Jeff Etienne and Ronald Favis met on the first day of school. A friendship quickly formed only to end a couple of weeks ago.

“We were at Wendy’s one day and he had [the credit card] out and I memorized the number,” said Jeff Etienne, a freshman majoring in criminology and Portland Hall resident. Etienne then used this number to pay for his phone bill.

Etienne was unsure which day he actually memorized the number. “First week of September, second week, something like that,” he said.

“It was a mistake. I should have never done it,” said Etienne. “I feel sorry because certain people on the campus know about it. They hadn’t said anything to me about it but sometimes I think: What are they thinking? Are they thinking I’m a thief? That they can’t trust me? I don’t want to be depicted as that because I’m not.”

Ronald Favis reported the misuse of his girlfriend’s card on September 21. Etienne charged approximately $85 to the card to pay for his phone bill. Etienne was charged with theft and credit card fraud on September 23.

According to Etienne, Favis went to the police to report the misuse of the card. “I don’t think he mentioned any names. And then he came to me right after that,” said Etienne.

“He was making like a lot of threats,” said Etienne. These threats prompted Etienne to go to the police. Favis was making threats of “doing bodily harm,” said Etienne. According to Etienne the threats were reported to the police and “an order of protection of harassment” was issued.

At this point Etienne did not know Favis had reported the misuse of the credit card. When he reported the threats to the police “they wanted to know why [Favis was making threats] and I told them why.”

I didn’t know about the police being involved. The only reason why the police know is because I went to the police station and basically told them and confessed everything,” said Etienne.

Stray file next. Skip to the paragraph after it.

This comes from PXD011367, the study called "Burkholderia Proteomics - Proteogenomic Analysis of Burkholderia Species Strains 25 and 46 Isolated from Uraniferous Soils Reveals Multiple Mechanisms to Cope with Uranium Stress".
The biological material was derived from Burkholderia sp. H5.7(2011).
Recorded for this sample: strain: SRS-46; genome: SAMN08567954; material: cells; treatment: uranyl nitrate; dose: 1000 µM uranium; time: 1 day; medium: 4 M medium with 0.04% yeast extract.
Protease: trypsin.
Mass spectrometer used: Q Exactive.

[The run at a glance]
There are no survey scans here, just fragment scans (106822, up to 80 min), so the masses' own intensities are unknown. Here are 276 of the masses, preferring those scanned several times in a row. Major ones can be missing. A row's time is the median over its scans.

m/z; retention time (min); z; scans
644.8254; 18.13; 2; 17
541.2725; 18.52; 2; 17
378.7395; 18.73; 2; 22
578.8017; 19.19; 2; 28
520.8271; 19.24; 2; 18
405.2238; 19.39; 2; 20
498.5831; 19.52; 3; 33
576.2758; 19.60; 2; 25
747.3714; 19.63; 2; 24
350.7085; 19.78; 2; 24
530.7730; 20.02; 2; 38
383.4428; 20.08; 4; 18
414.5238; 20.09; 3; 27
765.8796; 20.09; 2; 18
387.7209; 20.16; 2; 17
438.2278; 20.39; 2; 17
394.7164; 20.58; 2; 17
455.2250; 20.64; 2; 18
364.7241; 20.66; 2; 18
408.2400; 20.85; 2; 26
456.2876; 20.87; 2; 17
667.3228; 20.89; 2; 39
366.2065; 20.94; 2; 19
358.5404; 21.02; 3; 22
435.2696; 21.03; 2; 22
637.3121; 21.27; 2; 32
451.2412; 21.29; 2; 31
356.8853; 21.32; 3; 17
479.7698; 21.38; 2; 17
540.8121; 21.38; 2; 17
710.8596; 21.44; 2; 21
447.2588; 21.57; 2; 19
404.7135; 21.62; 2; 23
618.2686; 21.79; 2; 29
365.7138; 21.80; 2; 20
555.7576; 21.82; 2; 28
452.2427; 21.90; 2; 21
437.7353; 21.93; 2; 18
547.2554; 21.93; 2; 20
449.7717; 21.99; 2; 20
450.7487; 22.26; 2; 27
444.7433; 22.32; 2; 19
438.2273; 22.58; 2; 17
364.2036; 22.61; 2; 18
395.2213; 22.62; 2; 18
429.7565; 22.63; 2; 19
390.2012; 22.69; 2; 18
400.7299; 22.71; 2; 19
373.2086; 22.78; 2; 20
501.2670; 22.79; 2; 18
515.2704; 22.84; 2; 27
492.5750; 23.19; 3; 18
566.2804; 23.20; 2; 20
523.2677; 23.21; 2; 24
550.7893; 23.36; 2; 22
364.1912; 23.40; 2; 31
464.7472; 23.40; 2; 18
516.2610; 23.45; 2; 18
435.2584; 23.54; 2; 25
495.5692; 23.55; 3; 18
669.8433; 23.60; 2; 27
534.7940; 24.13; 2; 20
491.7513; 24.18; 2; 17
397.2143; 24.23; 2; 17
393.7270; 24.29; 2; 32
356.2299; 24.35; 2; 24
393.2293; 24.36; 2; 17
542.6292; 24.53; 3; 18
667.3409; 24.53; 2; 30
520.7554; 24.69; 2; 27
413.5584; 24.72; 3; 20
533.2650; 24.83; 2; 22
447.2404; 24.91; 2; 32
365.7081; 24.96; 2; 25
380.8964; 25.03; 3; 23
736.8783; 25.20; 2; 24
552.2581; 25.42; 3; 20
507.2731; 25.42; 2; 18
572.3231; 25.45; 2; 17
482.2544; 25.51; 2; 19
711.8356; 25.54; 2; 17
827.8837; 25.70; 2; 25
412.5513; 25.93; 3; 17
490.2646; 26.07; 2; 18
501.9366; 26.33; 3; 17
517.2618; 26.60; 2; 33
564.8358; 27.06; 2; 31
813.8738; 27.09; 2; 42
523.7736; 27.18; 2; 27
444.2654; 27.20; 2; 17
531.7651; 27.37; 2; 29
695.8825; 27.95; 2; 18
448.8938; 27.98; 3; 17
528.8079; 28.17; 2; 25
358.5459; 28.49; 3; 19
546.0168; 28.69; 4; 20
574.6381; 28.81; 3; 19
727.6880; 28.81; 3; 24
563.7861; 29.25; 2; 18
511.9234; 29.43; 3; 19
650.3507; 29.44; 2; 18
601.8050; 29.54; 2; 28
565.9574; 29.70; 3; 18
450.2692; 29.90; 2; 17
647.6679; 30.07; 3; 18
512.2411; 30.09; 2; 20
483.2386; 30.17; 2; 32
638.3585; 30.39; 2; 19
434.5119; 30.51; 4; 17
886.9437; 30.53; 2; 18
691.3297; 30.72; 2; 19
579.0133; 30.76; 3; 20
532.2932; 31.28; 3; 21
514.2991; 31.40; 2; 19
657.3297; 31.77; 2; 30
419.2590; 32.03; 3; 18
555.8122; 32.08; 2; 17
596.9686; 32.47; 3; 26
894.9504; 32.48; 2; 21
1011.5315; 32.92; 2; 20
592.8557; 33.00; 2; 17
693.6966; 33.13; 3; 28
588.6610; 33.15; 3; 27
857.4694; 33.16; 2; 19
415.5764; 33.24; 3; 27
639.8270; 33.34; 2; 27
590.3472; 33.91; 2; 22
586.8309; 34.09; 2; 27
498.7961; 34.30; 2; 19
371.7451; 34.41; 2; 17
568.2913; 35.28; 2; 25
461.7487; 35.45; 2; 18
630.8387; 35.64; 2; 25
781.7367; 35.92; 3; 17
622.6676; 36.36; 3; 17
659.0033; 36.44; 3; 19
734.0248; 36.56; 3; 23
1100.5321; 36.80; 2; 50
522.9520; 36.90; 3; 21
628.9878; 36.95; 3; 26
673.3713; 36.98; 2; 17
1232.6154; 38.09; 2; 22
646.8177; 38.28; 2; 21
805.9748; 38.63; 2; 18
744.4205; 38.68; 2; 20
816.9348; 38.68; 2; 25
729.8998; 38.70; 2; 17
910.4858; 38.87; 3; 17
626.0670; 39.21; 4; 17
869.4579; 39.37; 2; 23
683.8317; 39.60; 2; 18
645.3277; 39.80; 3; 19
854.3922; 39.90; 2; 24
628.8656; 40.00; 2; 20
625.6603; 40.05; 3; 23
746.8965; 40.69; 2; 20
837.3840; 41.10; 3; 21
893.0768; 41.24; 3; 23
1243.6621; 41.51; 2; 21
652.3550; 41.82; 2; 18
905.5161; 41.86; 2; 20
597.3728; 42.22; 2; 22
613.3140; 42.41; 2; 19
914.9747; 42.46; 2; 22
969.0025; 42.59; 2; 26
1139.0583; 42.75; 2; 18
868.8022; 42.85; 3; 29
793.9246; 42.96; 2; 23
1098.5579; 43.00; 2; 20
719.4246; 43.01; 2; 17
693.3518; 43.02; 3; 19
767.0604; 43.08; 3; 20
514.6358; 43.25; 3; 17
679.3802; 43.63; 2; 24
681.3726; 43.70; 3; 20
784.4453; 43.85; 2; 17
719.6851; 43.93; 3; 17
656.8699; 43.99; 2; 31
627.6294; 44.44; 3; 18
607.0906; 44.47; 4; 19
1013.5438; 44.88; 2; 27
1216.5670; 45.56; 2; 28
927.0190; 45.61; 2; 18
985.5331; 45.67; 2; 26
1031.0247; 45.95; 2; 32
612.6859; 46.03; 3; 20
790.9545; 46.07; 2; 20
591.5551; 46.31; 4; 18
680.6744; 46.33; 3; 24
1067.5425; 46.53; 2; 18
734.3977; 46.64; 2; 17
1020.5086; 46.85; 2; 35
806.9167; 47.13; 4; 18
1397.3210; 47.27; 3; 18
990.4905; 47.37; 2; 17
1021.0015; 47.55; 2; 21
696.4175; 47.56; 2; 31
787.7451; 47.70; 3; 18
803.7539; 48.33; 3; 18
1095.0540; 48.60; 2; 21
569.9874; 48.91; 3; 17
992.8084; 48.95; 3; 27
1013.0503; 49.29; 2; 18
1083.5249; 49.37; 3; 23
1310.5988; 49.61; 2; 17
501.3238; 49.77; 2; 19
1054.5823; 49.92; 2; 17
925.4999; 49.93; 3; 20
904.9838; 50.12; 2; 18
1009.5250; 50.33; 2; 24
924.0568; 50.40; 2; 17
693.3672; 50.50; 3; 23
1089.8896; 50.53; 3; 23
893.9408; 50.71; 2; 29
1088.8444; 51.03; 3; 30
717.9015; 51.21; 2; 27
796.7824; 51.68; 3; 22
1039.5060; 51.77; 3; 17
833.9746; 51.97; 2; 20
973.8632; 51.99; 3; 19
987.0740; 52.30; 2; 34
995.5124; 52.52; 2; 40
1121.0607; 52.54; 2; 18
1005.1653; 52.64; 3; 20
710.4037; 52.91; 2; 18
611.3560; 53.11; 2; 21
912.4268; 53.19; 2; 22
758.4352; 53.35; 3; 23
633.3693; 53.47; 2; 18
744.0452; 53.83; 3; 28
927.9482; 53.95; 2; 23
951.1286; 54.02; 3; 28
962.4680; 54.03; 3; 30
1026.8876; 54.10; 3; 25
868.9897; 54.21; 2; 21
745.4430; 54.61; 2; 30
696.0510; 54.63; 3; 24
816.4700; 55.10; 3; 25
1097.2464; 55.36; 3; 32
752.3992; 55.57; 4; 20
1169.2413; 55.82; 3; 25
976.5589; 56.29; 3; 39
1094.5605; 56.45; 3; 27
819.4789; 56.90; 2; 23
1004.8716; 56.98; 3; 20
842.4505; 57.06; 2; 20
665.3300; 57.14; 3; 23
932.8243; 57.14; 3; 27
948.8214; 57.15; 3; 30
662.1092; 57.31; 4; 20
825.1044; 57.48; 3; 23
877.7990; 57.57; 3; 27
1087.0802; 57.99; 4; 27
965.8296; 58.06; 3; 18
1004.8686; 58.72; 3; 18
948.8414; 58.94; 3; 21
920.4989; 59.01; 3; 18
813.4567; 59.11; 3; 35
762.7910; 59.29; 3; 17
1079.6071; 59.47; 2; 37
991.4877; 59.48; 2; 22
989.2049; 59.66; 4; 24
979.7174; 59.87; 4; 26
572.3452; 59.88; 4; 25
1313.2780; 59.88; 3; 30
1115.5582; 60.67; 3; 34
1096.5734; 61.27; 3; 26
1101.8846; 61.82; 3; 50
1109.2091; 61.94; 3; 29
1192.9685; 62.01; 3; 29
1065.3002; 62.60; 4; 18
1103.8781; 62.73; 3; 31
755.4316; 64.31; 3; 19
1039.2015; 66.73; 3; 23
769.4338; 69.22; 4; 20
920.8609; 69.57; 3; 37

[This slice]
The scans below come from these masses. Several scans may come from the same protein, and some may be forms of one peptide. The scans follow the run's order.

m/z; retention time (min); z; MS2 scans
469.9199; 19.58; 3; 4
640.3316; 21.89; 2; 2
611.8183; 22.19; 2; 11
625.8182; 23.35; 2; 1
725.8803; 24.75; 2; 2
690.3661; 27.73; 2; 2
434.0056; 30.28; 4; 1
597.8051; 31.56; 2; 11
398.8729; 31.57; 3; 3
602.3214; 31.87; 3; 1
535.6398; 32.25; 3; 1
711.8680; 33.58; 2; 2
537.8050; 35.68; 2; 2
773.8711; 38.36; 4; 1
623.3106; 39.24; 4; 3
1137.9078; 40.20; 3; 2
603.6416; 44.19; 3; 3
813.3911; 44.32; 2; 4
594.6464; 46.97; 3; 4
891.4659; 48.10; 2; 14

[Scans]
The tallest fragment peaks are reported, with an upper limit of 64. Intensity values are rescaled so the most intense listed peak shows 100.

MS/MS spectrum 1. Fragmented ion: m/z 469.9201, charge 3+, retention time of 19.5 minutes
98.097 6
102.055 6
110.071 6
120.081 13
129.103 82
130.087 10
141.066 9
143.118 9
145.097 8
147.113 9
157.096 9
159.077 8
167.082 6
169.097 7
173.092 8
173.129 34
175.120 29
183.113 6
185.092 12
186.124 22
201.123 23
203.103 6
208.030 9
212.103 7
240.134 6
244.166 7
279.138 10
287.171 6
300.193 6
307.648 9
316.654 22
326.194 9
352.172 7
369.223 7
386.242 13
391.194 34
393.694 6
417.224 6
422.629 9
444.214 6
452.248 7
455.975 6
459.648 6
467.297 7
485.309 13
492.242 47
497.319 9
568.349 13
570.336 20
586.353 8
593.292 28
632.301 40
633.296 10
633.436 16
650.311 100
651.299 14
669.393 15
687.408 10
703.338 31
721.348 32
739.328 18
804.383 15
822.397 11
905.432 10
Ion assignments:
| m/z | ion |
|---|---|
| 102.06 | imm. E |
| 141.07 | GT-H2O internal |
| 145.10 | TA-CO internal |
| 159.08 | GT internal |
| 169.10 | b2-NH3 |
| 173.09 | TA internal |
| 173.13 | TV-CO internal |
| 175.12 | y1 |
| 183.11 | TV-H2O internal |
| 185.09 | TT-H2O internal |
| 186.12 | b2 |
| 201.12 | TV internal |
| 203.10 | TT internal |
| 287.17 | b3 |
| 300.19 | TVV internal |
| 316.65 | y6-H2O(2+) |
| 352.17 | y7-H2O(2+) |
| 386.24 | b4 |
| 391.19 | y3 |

Favis, a USM student and Gorham campus resident, refused to comment about the order of protection of harassment and the threats.

The police department daily media log reports that on September 23, three hours before Etienne was charged, there was a report of criminal threatening at Portland Hall. Because both of these cases are under investigation Police Lieutenant Ronald Saindon was unable comment on either case or to confirm or deny any relation between the two instances.

According to Etienne, he and Favis met on the first day of school. “We were friends,” he said. “…we had a good friendship from the time we met each other and I basically ruined a good friendship.”

On Thursday, September 6, according to Etienne, Etienne met with Stephen Nelson. Stephen Nelson is the assistant to the vice president for community standards. Stephen Nelson and Mary Kay Kasper, assistant to the vice president for intercultural development, are the two student conduct code officers for USM.

Due to federal law Stephen Nelson could not speak about Etienne’s case, but he was able explain the student conduct office’s general procedure.

Prior to meeting with Nelson, students who are facing charges, receive a notice of hearing. According to Nelson, this notice explains the student’s rights, the date and time of the hearing, the charges being filed and the student’s right of an appeal.

At the hearing Nelson “gets to know about who [the students] are, where they are from and what they’re studying,” he said. He also explains the students’ rights, the appeals process and goes over the incident and charges.

After the student leaves, “I decide if charges were violated. And if yes, I decide the sanctions to impose,” said Nelson. “Most cases are decided in a day or two of the meeting,” he said.

Etienne, at the time of the interview, had not yet received the particulars of his sanction. “It could be anywhere from suspension to getting kicked out of school,” he said.

Certain crimes carry minimum sanctions at USM. For credit card fraud the minimum sanction is suspension.

“It doesn’t matter why you did it, it doesn’t matter how minimal the violation was we start with a suspension from the University,” Nelson said. “The courts will also intervene if the victim requests.”

Etienne is scheduled to appear at the Portland District Court on November 1, 2004. He does not have a lawyer and plans to enter a plea of guilty.

Bobby, an assistant clerk for the Portland District Court, who could not give out his last name due to court policy, said “cases involving credit card fraud often carry a $300 to $700 fine.” Bobby said he was speaking “in the most general cases.” At press time the courts had not yet received Etienne’s case from the District Attorney’s office.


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